Deep Reverence

The members of her New Orleans church call her "Sister Shocked." She's the Ms. Shocked who sued the Mercury record label under the 13th amendment—that's the anti-slavery amendment—to obtain ownership of her own albums. It's Michelle Shocked, whose past albums—including Short Sharp Shocked, Captain Swing, and Arkansas Traveler—travel the family tree of roots rock. They're like old family letters: "I can't tell you where I'm going," she says, "but I can tell you where I'm from."

Shocked's current release, Deep Natural, and a companion album, Dub Natural, lead listeners on a tour of her Nawlins, Looziana-based journey these days. The first album, which Shocked describes as "Gospel Birdsong," leads listeners down the hidden alleys of the French quarter and to the back row of her church's wooden pews during choir practice. The second album is inspired by a Jamaican dub style, where most lyrics have been stripped from the music, exposing the complexity of Shocked's musical compositions.

Shocked hasn't mellowed since the Short Sharp Shocked days, but even she would acknowledge that her spiritual vision saturates the music and lyrics of her songs.

Evidences of her journey are in songs such as "Why Do I Get the Feeling" and "Forgive to Forget," where Shocked sings, "I lost the will to live/And I found the will to forgive/But the more I forgive/The more I forget/Holding on to the past/ is my only regret."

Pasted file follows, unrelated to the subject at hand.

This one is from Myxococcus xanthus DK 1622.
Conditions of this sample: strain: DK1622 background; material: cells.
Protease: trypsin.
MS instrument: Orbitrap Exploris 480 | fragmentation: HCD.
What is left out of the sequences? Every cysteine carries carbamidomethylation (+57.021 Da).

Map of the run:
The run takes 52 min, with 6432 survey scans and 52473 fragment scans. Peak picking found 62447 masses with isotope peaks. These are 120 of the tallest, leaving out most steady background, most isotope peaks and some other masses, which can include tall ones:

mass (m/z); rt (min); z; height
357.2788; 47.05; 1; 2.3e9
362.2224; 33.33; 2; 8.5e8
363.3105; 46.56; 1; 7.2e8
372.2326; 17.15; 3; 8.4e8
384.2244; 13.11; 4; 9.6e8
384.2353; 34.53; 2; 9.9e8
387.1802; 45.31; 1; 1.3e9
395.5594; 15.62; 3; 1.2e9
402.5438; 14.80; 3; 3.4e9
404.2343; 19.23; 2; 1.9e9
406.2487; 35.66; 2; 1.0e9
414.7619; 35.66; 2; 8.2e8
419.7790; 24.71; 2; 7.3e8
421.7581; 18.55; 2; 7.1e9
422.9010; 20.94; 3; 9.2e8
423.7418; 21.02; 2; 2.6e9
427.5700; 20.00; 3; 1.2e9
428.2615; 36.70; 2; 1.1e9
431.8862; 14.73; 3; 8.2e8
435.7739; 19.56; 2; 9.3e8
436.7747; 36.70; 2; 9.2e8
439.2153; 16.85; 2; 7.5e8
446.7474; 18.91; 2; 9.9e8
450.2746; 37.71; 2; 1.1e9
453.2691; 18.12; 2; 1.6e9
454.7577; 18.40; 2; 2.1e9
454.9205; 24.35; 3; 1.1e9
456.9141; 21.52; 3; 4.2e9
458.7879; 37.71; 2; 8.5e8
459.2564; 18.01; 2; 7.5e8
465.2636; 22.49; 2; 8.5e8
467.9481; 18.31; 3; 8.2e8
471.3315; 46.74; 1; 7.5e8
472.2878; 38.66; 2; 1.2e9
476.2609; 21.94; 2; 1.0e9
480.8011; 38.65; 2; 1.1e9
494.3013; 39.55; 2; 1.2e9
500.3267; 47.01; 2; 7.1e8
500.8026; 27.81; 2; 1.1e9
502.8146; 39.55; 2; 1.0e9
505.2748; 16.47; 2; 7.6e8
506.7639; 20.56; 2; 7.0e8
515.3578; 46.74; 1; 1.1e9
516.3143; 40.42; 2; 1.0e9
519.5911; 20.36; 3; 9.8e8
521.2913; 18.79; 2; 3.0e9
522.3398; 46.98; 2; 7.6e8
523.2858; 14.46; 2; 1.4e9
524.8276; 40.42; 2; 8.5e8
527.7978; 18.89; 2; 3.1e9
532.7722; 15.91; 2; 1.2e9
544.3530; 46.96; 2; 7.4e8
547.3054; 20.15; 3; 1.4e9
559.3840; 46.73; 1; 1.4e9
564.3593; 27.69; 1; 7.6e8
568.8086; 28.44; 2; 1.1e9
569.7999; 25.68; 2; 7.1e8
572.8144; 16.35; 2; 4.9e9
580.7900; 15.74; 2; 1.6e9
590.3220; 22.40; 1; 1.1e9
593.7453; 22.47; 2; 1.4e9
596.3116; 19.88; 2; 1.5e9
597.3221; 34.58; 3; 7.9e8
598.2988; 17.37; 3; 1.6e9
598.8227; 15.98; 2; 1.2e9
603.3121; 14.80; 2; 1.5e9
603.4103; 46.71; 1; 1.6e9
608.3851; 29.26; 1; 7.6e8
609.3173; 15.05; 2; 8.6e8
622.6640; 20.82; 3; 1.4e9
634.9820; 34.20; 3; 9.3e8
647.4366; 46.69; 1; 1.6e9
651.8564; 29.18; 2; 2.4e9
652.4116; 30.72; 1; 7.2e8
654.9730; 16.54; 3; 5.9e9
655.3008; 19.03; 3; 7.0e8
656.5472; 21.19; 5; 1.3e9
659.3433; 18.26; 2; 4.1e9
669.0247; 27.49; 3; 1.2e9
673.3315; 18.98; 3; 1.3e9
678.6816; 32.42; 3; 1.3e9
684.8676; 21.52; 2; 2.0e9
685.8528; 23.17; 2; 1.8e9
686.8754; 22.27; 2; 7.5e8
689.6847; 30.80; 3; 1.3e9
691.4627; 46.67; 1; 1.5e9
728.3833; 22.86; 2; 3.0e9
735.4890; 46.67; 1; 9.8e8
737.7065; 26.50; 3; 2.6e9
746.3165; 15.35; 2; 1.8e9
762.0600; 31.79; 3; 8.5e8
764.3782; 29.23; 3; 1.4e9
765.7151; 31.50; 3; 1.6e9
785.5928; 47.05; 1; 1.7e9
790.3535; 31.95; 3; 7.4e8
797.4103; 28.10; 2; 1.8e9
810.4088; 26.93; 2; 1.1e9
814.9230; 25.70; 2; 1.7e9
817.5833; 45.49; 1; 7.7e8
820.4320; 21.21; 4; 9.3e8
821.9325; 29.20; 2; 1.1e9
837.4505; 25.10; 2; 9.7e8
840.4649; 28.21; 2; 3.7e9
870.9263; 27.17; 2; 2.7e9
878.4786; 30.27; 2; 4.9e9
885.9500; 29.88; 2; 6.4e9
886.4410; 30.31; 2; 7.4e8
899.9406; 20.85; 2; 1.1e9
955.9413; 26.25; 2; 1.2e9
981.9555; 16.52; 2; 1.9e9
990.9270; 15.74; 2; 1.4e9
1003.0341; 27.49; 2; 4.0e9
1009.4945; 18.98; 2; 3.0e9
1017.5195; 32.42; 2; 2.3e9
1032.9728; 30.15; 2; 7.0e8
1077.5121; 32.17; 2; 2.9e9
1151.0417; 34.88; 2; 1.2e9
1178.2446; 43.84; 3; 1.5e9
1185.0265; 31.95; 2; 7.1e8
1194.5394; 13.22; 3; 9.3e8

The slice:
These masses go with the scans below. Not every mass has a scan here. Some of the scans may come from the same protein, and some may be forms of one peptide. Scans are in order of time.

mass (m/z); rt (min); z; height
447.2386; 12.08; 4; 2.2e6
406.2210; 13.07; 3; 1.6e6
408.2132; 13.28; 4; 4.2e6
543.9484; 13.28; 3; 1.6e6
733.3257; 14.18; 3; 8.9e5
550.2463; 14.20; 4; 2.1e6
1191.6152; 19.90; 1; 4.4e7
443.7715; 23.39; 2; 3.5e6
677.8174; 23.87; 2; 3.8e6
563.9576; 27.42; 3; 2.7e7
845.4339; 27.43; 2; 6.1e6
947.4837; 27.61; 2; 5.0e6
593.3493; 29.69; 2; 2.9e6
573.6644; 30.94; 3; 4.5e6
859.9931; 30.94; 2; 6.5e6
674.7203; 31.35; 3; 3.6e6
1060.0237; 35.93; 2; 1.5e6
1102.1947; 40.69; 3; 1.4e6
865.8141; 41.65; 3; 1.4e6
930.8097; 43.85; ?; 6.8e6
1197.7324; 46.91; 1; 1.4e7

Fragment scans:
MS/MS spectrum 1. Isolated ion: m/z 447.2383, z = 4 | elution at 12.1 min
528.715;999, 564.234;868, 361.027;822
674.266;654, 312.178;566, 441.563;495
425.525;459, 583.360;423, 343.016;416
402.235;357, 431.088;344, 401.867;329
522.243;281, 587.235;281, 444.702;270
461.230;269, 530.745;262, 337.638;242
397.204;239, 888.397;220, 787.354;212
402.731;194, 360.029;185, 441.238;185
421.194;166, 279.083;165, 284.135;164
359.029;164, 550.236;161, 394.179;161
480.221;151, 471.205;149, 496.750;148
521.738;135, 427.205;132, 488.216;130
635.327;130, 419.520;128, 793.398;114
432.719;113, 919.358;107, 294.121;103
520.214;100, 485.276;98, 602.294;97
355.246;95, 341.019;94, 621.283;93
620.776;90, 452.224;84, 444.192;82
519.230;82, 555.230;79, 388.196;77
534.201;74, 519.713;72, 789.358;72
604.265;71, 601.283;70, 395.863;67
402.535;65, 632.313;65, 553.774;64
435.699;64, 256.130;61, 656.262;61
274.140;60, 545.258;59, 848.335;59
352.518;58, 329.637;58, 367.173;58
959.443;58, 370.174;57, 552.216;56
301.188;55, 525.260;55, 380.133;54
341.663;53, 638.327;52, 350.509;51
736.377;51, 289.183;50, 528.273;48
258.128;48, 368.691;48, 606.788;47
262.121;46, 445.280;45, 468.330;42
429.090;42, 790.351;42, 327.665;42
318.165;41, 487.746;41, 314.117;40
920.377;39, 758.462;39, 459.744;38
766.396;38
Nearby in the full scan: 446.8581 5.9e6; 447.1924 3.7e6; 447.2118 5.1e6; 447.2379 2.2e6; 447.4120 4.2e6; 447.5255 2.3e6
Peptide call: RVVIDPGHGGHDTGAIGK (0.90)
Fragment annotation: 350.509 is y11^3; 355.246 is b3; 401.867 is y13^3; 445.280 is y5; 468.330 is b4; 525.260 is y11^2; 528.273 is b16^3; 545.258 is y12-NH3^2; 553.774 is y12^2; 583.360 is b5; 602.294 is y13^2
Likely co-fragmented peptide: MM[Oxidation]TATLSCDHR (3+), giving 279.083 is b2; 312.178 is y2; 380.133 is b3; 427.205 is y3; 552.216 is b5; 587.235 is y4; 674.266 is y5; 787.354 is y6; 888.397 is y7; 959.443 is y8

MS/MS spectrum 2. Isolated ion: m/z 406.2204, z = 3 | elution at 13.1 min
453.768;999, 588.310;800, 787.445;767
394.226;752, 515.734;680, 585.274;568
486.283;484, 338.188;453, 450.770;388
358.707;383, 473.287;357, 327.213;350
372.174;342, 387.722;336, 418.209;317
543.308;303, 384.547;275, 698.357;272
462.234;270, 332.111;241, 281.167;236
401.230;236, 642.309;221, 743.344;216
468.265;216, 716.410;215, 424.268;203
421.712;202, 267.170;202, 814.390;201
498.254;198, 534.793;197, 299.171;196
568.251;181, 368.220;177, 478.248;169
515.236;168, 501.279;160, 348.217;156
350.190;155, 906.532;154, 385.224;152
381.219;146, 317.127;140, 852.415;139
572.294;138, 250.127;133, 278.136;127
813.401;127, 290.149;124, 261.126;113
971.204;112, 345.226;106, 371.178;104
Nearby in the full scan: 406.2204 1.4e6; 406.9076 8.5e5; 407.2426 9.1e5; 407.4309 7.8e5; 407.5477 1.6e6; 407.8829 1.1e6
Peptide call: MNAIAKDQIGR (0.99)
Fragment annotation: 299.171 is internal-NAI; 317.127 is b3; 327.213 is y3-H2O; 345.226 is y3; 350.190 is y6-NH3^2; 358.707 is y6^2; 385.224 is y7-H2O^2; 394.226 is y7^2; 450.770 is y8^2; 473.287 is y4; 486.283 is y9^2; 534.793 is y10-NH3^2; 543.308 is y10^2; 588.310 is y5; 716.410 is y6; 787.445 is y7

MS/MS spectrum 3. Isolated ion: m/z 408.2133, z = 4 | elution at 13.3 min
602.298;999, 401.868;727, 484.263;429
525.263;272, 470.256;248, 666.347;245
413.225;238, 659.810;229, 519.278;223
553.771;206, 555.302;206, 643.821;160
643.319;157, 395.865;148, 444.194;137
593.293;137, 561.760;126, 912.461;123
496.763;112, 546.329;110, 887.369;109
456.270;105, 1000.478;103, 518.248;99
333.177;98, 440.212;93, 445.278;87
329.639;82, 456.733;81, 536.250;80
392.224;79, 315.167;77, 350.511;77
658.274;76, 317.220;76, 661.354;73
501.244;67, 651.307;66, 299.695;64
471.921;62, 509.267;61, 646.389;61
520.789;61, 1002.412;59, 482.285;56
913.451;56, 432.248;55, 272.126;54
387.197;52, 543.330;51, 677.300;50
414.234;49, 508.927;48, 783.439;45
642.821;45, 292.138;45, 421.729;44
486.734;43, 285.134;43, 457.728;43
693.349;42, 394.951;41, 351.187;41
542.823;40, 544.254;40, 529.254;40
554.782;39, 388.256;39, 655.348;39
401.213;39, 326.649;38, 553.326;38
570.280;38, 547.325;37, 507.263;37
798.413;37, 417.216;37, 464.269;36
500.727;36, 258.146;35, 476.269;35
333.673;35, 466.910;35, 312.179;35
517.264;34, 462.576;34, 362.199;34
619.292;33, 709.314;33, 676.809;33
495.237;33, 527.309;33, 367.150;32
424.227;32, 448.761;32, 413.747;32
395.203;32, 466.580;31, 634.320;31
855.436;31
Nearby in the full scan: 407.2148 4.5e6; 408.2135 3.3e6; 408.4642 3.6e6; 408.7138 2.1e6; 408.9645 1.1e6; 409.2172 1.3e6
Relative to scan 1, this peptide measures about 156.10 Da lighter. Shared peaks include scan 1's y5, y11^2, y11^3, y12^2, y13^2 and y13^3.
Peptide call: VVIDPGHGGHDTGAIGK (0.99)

These songs are the kind of church music many of us long to hear in the sanctuary because of the way they create a sacred space in which to live, reflect, and worship. Songs such as "That's So Amazing," backed up by a couple of gospel singers and a sax, detail the wonder of watching a new moon. The psalm-like "I Know What You Need" is backed up by steel and bass guitars: "Before you were thirsty/I planted a tree beside bitter water and it made it sweet/Before you were hungry/I planted a seed/When you close your eyes/I hope you can see the picture of the life painted/It's a gift from you to me."

Shocked's beliefs are more integrated into Deep Natural than in her previous work. Themes of joy, grace, praise, forgiveness, and remembrance are distilled here. She says of these two albums, "Blues doesn't look backwards as much as dance in the face of the future." Maybe Sister Shocked does know where she's going after all.

Beth Newberry is a roots-rock fanatic and former Sojourners intern living in Washington, D.C.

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